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Consumer Bankruptcy Filings On The Rise

Created: On December 24, 2008 @ 10:41 am In

U.S. consumer bankruptcy filings increased 39.2 percent nationwide in November from the same period a year ago, according to the [1] American Bankruptcy Institute (ABI), relying on data from the National Bankruptcy Research Center (NBKRC). The overall November consumer filing total of 99,925 represented a slight decrease from the October total of 106,266. Chapter 13 filings constituted 32.7 percent of all consumer cases in November, a slight increase from October.

“While new bankruptcies dipped slightly in November from the yearly high reached last month, we are still on track for nearly 1.1 million new cases this year, the highest figure since Congress changed the bankruptcy laws in 2005,” said ABI Executive Director Samuel J. Gerdano. “We expect the alarming rate of personal bankruptcies to continue well into 2009.

Most consumers explore options like consumer credit counseling and debt settlement prior to filing bankruptcy and many wind up delaying the inevitable longer than they should. The stigma many attach to bankrutpcy forces them to do whatever possible to avoid this solution.

Consumer Credit Counseling can be an effective solution if you are current on your payments, can afford the existing minimum monthly payments, and are simply looking for a way to reduce the interest charges and accelerate the payoff of the existing debt.

Debt settlement is beneficial for consumers who have fallen behind on their payments and are having difficulty making the minimum payments. You will need to accumulate enough money to settle your debts for approximately 50 percent of what you owe within 18 - 24 months.

Bankruptcy is likely an appropriate solution for those who face some or all of the following situations:

  • You cannot afford the minimum monthly payments on your debt
  • You cannot accumulate the funds necessary to settle your debts within 18 - 24 months
  • You are having difficulty dealing with the collection activities of your creditors
  • You are being sued for failing to pay back a debt
  • Your wages are being garnished
  • You have fallen behind on your mortgage or rent payments

Consumers can eliminate most, if not all, of their debt through a Chapter 7 bankruptcy or implement a repayment plan through Chapter 13 bankruptcy.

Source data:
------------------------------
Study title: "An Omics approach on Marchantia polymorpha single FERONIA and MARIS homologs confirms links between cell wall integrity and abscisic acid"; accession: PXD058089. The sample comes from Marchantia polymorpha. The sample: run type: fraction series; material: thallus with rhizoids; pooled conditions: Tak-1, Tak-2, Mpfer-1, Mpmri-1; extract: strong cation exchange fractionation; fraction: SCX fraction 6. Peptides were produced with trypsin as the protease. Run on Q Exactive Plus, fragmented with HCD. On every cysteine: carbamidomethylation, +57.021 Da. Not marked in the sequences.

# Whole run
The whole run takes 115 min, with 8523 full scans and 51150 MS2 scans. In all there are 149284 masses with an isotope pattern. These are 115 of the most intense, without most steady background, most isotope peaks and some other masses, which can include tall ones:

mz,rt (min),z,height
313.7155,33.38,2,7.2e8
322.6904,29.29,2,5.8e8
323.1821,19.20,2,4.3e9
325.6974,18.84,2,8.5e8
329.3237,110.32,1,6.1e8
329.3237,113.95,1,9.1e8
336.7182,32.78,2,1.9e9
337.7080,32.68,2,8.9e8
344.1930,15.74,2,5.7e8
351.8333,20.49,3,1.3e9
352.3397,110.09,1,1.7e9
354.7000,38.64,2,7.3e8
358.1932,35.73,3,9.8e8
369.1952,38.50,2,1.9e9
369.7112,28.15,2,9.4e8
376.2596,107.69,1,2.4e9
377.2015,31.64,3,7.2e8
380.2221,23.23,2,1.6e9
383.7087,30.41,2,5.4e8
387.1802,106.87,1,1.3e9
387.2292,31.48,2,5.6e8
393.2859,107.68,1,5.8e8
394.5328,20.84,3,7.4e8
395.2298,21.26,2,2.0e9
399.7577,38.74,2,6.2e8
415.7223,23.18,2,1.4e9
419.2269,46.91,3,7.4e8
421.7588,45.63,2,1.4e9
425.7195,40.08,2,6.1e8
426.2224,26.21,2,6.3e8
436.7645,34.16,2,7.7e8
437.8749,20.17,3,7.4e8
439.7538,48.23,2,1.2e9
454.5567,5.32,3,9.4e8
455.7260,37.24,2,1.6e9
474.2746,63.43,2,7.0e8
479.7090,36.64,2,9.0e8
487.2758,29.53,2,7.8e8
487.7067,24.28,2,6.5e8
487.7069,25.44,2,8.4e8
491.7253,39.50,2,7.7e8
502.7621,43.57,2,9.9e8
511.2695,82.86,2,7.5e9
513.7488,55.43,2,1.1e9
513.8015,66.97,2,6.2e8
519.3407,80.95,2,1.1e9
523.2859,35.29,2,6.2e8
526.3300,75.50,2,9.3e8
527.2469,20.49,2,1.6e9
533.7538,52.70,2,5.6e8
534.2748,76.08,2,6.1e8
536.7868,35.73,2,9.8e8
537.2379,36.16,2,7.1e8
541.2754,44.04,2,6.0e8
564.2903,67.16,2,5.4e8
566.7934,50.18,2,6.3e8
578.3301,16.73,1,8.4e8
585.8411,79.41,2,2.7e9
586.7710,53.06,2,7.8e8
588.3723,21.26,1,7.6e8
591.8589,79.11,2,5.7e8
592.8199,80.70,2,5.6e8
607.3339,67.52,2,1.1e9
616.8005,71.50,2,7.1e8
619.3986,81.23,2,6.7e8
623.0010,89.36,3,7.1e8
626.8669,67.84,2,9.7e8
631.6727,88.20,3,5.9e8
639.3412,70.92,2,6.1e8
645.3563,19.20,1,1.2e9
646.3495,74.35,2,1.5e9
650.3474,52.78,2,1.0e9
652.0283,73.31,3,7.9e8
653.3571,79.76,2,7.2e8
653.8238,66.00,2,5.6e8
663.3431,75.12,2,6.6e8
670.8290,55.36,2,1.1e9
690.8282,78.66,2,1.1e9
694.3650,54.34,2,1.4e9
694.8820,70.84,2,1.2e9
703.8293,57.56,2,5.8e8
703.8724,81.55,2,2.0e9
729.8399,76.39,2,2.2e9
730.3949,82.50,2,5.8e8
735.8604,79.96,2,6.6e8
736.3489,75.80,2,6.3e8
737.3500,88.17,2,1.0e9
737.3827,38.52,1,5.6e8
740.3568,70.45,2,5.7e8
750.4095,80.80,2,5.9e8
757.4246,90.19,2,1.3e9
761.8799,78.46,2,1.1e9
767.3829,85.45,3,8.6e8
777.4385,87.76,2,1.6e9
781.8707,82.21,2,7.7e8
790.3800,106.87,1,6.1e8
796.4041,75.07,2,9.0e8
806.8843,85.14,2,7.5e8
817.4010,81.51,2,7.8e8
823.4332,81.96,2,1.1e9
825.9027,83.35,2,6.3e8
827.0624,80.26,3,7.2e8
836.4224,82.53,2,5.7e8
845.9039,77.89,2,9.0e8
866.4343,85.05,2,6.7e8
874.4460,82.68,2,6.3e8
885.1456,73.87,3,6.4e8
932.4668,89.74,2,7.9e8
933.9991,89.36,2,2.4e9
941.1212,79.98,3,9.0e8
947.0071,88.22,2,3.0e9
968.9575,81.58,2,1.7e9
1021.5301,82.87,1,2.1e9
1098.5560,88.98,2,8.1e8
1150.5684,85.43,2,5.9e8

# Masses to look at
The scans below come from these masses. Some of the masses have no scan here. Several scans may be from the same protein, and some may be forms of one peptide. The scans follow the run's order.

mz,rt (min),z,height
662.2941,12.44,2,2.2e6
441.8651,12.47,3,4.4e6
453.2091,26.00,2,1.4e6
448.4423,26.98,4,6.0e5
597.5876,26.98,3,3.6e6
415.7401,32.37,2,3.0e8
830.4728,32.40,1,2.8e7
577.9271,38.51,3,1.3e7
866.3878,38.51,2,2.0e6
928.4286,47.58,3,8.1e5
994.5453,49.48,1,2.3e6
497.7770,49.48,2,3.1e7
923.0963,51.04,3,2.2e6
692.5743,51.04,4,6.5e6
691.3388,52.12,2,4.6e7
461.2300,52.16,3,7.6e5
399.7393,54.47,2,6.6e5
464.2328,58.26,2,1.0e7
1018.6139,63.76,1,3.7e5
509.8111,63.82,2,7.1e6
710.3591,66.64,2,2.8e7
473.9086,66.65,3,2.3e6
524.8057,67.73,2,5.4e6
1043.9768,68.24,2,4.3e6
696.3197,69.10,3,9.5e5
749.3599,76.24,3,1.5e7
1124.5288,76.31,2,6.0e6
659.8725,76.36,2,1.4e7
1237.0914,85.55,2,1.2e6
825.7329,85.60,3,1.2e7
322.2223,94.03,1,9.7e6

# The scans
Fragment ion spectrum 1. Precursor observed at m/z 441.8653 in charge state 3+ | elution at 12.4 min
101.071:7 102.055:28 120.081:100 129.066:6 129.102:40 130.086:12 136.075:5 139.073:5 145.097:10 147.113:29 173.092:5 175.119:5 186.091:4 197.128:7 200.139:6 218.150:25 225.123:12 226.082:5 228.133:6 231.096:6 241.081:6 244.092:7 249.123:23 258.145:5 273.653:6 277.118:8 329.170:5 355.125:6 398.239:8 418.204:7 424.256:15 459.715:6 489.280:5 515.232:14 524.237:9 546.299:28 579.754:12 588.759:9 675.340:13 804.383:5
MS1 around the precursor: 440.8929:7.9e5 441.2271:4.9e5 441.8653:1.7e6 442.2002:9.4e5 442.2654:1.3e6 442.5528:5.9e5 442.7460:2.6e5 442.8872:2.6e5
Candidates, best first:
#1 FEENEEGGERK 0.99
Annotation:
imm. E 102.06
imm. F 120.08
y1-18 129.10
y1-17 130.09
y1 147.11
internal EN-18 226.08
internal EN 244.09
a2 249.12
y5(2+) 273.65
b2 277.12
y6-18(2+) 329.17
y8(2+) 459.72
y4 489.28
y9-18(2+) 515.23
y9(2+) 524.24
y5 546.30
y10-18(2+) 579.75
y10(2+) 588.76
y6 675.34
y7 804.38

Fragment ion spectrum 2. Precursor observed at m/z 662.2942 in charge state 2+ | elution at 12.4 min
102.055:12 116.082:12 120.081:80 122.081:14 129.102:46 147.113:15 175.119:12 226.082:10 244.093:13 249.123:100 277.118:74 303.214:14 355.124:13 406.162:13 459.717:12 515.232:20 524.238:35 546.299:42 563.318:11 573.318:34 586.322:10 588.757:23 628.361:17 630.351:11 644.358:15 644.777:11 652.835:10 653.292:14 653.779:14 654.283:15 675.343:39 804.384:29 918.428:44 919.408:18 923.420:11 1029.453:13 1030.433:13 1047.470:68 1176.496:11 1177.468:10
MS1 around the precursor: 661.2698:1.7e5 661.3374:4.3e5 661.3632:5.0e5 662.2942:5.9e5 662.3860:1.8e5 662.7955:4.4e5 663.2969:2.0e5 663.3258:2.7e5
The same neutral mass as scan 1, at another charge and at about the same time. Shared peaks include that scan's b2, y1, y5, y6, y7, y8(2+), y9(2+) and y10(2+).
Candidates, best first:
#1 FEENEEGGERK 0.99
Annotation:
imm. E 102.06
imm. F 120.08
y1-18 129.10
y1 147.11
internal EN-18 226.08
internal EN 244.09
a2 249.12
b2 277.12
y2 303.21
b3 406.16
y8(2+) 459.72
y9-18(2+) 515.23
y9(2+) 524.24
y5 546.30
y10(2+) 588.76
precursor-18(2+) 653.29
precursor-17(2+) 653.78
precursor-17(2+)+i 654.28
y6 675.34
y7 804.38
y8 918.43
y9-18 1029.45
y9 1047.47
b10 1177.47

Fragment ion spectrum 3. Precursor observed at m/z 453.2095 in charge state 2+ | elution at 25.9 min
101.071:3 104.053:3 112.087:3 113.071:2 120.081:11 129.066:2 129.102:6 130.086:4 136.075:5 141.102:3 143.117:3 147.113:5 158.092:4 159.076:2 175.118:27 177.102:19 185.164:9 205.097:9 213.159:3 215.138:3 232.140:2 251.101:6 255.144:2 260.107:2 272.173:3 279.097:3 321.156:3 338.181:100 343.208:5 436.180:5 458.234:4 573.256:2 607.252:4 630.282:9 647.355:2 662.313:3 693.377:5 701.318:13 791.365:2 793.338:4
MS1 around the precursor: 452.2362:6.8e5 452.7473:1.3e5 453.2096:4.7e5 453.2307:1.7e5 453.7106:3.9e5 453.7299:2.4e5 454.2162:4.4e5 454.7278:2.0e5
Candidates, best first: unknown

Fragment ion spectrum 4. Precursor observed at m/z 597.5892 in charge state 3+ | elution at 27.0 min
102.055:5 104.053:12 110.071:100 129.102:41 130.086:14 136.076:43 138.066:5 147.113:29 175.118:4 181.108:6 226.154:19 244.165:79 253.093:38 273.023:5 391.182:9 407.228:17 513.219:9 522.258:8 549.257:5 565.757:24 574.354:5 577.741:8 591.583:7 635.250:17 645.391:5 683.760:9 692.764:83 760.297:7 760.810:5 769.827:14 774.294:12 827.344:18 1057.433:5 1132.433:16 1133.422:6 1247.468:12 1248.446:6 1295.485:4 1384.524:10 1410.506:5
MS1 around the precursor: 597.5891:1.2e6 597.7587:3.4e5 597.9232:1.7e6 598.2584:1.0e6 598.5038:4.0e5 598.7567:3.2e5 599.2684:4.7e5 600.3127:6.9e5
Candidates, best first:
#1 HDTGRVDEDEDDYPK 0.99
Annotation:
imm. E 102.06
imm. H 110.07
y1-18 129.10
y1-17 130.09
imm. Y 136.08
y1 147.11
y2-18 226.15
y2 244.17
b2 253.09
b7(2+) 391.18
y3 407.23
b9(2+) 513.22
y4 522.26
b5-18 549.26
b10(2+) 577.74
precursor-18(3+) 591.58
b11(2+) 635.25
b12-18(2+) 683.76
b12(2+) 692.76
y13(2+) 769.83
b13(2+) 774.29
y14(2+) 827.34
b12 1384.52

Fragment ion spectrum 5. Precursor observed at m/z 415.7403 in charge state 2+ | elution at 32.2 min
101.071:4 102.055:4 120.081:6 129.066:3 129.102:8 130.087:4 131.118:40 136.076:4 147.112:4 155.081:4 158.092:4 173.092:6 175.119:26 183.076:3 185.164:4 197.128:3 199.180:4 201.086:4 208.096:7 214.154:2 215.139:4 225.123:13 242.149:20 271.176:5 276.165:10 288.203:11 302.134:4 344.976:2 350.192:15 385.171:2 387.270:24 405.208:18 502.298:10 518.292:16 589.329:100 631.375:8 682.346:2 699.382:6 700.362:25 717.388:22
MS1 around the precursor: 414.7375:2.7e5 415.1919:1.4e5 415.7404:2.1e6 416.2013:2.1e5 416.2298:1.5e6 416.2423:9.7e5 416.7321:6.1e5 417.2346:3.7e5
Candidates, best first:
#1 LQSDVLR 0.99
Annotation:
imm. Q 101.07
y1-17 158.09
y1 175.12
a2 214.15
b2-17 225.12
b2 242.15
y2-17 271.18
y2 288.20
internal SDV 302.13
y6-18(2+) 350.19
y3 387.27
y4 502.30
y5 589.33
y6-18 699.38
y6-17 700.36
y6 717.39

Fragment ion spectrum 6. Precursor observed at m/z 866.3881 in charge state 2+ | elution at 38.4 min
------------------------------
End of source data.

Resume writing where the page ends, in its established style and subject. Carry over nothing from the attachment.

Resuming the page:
Chapter 7 bankruptcy requires that you pass a means test to show that your income falls below a certain level or doesn’t exceed your expenses by a certain amount. All of your debts will be discharged with the exception of fines, child support payments, taxes, student loans, and any secured debts you wish to retain.

Chapter 13 bankruptcy is an option for those that do not qualify for Chapter 7 or do not want to liquidate their assets.  A repayment plan will be structured lasting up to 5 years. At the successful completion of a Chapter 13 bankruptcy, all debts included in the plan will be discharged.

If you think bankruptcy may be a better alternative than consumer credit counseling or debt settlement in your situation or simply want more information on your options, you should contact a bankruptcy attorney directly.

About the Author:
Chris Rocks is the Regional Director of the [2] National Credit Federation (NCF), a consumer advocacy group that assists small business owners and consumers overcome debt and credit challenges. He can be contacted by visiting his personal site, [3] GoodCreditLiving.com.

Article printed from DebtHelp.com Blog: http://www.debthelp.com/blog

URL to article: http://www.debthelp.com/blog/2008/12/24/consumer-bankruptcy-filings-on-the-rise/

URLs in this post:
[1] American Bankruptcy Institute: http://www.abiworld.org/AM/Template.cfm?Section=Home&CONTENTID=55789&TEMPLATE=/CM/ContentDis
play.cfm

[2] National Credit Federation: http://www.nationalcreditlawyers.com
[3] GoodCreditLiving.com: http://www.goodcreditliving.com